We have only 10 days to the official start of spring, but it sure seems like we’re at summer already. This past week the remodel of the Loews hotel pool deck was completed, and it was instantly filled with hotel guests seeking refuge from the harsh winter weather across the country.
As our rainy season comes to a close we are in yet another year of a severe drought, and local authorities continue to remind us that we need to conserve water in the face of a coming water rationing plan across the state. The irony is that soon the East Coast and the Midwest will be swimming in the melted snows of winter. It’s sad that we as a nation haven’t figured out a system to preserve the winter waters and re-distribute them across the country.
Since California provides such a large percentage of the foodstuffs to the country, and the world, you would think that there would be a concerted effort to provide our farmers with enough water to continue. However, the reality is that there is no system in place yet to create reservoirs and reroute water to where it is needed.
Many of the greatest minds of our time do agree that climate change is something that man has had a hand in exacerbating, if not outright causing.
I know it seems a bit “Chicken Little”-like to be concerned about what could just be anomalies in the weather that will equalize out over the course the next 100 years. If it turns out that climate change is just an anomaly, then any actions we take to address it would be moot. On the one hand, they also could provide us with a much stronger country and a better global food supply system in any case.
I believe that we should be attacking the problems of climate change, whether real or not, in such a way that even if it isn’t a long-term problem, we end up with more and better resources to provide for the planet. It seems to me that we could approach this problem in the same way that we approached sending a man to the moon. We didn’t know we could do it, but we believed we could and then we did it. Out of that tremendous effort, when we had far fewer intellectual resources at our disposal, we developed new technologies that have enhanced all of our lives today.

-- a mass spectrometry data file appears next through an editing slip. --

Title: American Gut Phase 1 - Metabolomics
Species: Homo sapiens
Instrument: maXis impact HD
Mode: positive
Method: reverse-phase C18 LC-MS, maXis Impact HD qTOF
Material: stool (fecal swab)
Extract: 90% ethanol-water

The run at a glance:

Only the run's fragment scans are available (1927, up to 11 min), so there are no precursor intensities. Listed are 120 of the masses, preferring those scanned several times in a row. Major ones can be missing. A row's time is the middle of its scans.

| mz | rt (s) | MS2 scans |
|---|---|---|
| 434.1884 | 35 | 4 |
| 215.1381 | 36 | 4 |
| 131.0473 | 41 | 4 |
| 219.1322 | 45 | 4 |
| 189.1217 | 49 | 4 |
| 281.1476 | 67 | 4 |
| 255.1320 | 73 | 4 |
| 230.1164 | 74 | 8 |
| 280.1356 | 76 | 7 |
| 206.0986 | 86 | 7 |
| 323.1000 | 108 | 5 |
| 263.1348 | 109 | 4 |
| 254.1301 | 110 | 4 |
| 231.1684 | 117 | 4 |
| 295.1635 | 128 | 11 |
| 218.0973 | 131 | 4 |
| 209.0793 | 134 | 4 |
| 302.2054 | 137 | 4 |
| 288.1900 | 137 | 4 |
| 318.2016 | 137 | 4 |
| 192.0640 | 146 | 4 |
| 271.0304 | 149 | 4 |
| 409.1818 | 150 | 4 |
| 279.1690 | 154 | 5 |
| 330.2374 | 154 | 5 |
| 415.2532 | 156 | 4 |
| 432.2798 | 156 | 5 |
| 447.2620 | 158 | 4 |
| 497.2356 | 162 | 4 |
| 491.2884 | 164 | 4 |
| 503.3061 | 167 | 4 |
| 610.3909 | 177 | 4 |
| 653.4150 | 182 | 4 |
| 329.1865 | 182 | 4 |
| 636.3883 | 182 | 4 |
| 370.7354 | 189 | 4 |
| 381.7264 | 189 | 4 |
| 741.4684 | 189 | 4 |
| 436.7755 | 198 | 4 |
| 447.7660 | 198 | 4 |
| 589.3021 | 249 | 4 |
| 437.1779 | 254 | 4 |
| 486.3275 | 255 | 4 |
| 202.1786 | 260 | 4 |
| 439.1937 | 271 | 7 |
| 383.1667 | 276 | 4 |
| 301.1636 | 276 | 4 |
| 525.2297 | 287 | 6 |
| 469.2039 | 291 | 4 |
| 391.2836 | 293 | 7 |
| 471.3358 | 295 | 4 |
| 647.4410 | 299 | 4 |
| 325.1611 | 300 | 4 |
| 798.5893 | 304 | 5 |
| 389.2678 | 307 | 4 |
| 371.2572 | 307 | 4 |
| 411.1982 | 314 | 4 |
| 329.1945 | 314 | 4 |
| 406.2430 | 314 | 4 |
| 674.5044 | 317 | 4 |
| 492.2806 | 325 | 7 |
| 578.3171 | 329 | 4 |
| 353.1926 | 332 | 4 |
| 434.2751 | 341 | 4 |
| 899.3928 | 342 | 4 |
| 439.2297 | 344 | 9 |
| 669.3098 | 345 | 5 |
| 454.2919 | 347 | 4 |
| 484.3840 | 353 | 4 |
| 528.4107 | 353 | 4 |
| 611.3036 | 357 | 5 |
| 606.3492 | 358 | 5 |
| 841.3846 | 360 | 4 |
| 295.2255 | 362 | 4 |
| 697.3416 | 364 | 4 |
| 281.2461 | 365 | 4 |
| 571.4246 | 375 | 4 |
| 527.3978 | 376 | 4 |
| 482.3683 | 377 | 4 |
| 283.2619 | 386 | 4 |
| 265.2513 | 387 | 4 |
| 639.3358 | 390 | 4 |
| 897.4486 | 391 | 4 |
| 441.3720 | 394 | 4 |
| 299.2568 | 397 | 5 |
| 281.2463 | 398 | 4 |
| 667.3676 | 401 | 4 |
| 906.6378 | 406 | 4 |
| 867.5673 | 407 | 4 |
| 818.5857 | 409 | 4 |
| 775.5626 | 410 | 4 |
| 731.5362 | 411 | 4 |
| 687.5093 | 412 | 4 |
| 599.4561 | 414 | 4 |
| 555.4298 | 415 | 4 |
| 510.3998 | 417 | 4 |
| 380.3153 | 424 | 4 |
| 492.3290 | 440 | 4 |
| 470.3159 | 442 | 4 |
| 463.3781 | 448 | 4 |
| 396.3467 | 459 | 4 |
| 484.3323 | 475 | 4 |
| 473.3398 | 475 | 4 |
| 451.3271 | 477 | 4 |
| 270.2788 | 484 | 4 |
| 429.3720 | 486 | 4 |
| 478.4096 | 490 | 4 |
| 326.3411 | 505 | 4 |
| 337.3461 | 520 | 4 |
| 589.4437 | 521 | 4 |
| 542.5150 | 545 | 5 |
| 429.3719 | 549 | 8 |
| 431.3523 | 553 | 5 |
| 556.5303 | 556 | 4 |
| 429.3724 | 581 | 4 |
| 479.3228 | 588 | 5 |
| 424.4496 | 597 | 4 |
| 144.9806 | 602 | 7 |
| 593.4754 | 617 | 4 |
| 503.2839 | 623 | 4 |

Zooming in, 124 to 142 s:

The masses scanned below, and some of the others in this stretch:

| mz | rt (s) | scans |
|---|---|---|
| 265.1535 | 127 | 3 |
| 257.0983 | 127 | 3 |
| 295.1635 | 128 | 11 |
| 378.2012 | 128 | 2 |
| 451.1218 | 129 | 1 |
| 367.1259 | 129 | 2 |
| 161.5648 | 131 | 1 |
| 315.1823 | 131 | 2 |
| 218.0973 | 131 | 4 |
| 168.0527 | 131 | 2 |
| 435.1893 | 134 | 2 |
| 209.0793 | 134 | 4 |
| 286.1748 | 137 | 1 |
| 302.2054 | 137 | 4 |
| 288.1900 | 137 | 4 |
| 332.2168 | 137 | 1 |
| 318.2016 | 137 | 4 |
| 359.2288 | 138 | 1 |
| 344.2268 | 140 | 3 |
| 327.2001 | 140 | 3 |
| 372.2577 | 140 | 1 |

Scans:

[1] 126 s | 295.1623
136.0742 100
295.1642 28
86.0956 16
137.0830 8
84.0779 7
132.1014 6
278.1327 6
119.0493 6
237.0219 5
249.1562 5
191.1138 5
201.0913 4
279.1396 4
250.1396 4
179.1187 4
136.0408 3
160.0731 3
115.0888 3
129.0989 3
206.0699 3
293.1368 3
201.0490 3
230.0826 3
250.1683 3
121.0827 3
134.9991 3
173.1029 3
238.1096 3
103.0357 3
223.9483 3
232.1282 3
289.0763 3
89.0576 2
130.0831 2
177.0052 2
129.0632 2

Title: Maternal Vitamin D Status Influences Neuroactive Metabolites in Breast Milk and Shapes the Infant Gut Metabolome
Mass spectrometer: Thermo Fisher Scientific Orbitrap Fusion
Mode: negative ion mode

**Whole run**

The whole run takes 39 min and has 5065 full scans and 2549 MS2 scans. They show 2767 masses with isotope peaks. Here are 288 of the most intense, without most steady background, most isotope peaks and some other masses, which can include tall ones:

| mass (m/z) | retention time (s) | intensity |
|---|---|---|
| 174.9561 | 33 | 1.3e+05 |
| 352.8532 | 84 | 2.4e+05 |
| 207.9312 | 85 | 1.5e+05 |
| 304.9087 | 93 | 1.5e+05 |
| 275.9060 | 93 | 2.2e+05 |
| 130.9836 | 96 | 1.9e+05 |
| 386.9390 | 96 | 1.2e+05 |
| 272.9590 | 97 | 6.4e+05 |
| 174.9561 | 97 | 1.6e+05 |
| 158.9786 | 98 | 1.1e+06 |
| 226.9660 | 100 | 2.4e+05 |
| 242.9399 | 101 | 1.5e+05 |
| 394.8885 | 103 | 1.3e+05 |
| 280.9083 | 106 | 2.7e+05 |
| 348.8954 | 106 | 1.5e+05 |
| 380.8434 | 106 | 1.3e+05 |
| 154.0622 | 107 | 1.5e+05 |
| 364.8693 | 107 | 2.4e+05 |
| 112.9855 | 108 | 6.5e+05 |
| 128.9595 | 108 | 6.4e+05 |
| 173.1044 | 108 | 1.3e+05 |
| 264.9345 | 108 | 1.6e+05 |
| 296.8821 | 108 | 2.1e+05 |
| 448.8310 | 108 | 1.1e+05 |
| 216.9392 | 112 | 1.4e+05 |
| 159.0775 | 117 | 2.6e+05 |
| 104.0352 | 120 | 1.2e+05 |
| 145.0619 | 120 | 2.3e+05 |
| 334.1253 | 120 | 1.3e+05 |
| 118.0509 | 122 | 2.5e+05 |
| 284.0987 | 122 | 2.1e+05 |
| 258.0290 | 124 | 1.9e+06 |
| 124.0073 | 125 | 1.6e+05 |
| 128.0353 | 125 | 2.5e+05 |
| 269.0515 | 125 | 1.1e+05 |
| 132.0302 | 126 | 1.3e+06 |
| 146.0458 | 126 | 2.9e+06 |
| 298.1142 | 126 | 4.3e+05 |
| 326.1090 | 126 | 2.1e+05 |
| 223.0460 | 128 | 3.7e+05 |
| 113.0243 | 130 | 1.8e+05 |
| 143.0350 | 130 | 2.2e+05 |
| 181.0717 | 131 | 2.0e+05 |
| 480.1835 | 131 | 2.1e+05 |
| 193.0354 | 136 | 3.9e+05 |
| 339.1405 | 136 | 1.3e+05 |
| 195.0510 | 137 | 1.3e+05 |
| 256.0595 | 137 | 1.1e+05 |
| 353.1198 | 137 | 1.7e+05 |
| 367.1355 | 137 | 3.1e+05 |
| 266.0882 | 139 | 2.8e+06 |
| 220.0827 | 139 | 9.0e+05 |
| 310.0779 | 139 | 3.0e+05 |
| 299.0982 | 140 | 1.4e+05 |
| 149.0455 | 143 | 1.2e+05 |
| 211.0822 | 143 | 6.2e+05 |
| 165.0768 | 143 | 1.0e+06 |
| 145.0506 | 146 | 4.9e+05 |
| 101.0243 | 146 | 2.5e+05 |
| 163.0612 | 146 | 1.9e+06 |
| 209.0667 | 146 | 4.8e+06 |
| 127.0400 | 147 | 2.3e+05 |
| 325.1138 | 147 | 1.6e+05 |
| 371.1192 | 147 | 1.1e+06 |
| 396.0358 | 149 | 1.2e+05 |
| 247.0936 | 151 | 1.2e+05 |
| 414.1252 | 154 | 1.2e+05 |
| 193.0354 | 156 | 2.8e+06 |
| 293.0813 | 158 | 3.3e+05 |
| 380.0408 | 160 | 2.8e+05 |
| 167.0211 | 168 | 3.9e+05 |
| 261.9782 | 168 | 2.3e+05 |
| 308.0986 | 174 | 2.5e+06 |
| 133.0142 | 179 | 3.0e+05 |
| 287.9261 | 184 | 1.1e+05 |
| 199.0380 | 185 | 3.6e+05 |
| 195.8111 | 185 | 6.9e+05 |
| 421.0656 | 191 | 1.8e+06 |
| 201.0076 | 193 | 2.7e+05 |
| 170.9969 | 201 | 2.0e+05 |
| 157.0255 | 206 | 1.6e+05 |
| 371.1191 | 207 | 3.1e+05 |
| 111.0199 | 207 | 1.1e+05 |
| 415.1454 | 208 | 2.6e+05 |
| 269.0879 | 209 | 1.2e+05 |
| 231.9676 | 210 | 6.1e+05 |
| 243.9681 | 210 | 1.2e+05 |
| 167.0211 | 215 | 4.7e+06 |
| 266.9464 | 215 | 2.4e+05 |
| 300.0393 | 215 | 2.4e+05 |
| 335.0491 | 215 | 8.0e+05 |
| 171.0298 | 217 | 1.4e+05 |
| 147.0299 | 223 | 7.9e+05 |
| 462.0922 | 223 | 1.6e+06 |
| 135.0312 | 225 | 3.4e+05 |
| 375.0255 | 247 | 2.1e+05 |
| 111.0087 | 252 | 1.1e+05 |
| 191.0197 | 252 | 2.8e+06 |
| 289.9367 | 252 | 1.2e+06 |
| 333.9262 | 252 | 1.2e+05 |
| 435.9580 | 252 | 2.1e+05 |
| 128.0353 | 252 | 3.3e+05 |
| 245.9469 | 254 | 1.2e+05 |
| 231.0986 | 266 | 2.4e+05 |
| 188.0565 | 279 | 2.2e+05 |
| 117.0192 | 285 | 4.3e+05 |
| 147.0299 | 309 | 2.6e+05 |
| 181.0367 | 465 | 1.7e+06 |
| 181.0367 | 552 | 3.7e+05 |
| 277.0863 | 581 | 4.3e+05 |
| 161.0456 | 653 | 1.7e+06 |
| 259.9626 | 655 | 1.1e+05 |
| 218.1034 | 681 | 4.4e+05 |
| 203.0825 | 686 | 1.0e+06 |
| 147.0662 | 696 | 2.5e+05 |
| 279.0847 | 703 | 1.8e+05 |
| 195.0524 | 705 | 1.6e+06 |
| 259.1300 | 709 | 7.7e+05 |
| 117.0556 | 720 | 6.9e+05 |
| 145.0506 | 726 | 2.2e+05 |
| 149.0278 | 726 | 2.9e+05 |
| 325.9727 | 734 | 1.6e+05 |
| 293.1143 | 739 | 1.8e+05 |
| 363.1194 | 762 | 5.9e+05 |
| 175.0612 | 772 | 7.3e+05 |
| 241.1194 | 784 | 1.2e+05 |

The tasks before us could be the rallying cry for technological innovation that remakes our world in a tremendously positive way. The oceans are in crisis, from over fishing, acidification and the pollution of plastics – all of which we can theoretically fix with technology and a global effort.
It is by educating the globe that we can affect the changes we need. We are on the verge of being able to communicate with 99 percent of the planet on a regular basis through the use of television, radio, cell phones and the Internet. The use of technology to communicate with the planet is what will fix the problems; once we share the facts with enough people, we will be able to increase the recycling that needs to be done in countries such as China and India and across the African continent.
If you think that it cannot happen, then you need to be aware that even in countries like China, which has strong and powerful censorship habits, the people are waking to the conditions in our world. I was listening to KCRW this past week and they were discussing the documentary “Under the Dome,” which addresses the issues of environmental pollution in China. It was seen by more than 100 million people before the government took the documentary offline. Their environmental protection minister Chen Jining has said the movie “has an important role in promoting public awareness of environmental health issues.” Copies still exist online and the movie is available on YouTube.
What happens in China possibly is having a long-term effect here. NASA has an animation that shows how China’s fossil fuel usage is causing our longer, colder winters. As a planet we need to come to the realization that what happens in part of the planet can and does have an effect on another part of the planet because we are in a metaphorical giant glass snow globe.
It is once we as a planet learn that we are all fundamentally interconnected that we will finally address our communal problems. I hope it happens soon.
David Pisarra is a Los Angeles divorce and child custody lawyer specializing in fathers’ and men’s rights with the Santa Monica firm of Pisarra & Grist. He welcomes your questions and comments. He can be reached at firstname.lastname@example.org or (310) 664-9969. You can follow him on Twitter @davidpisarra.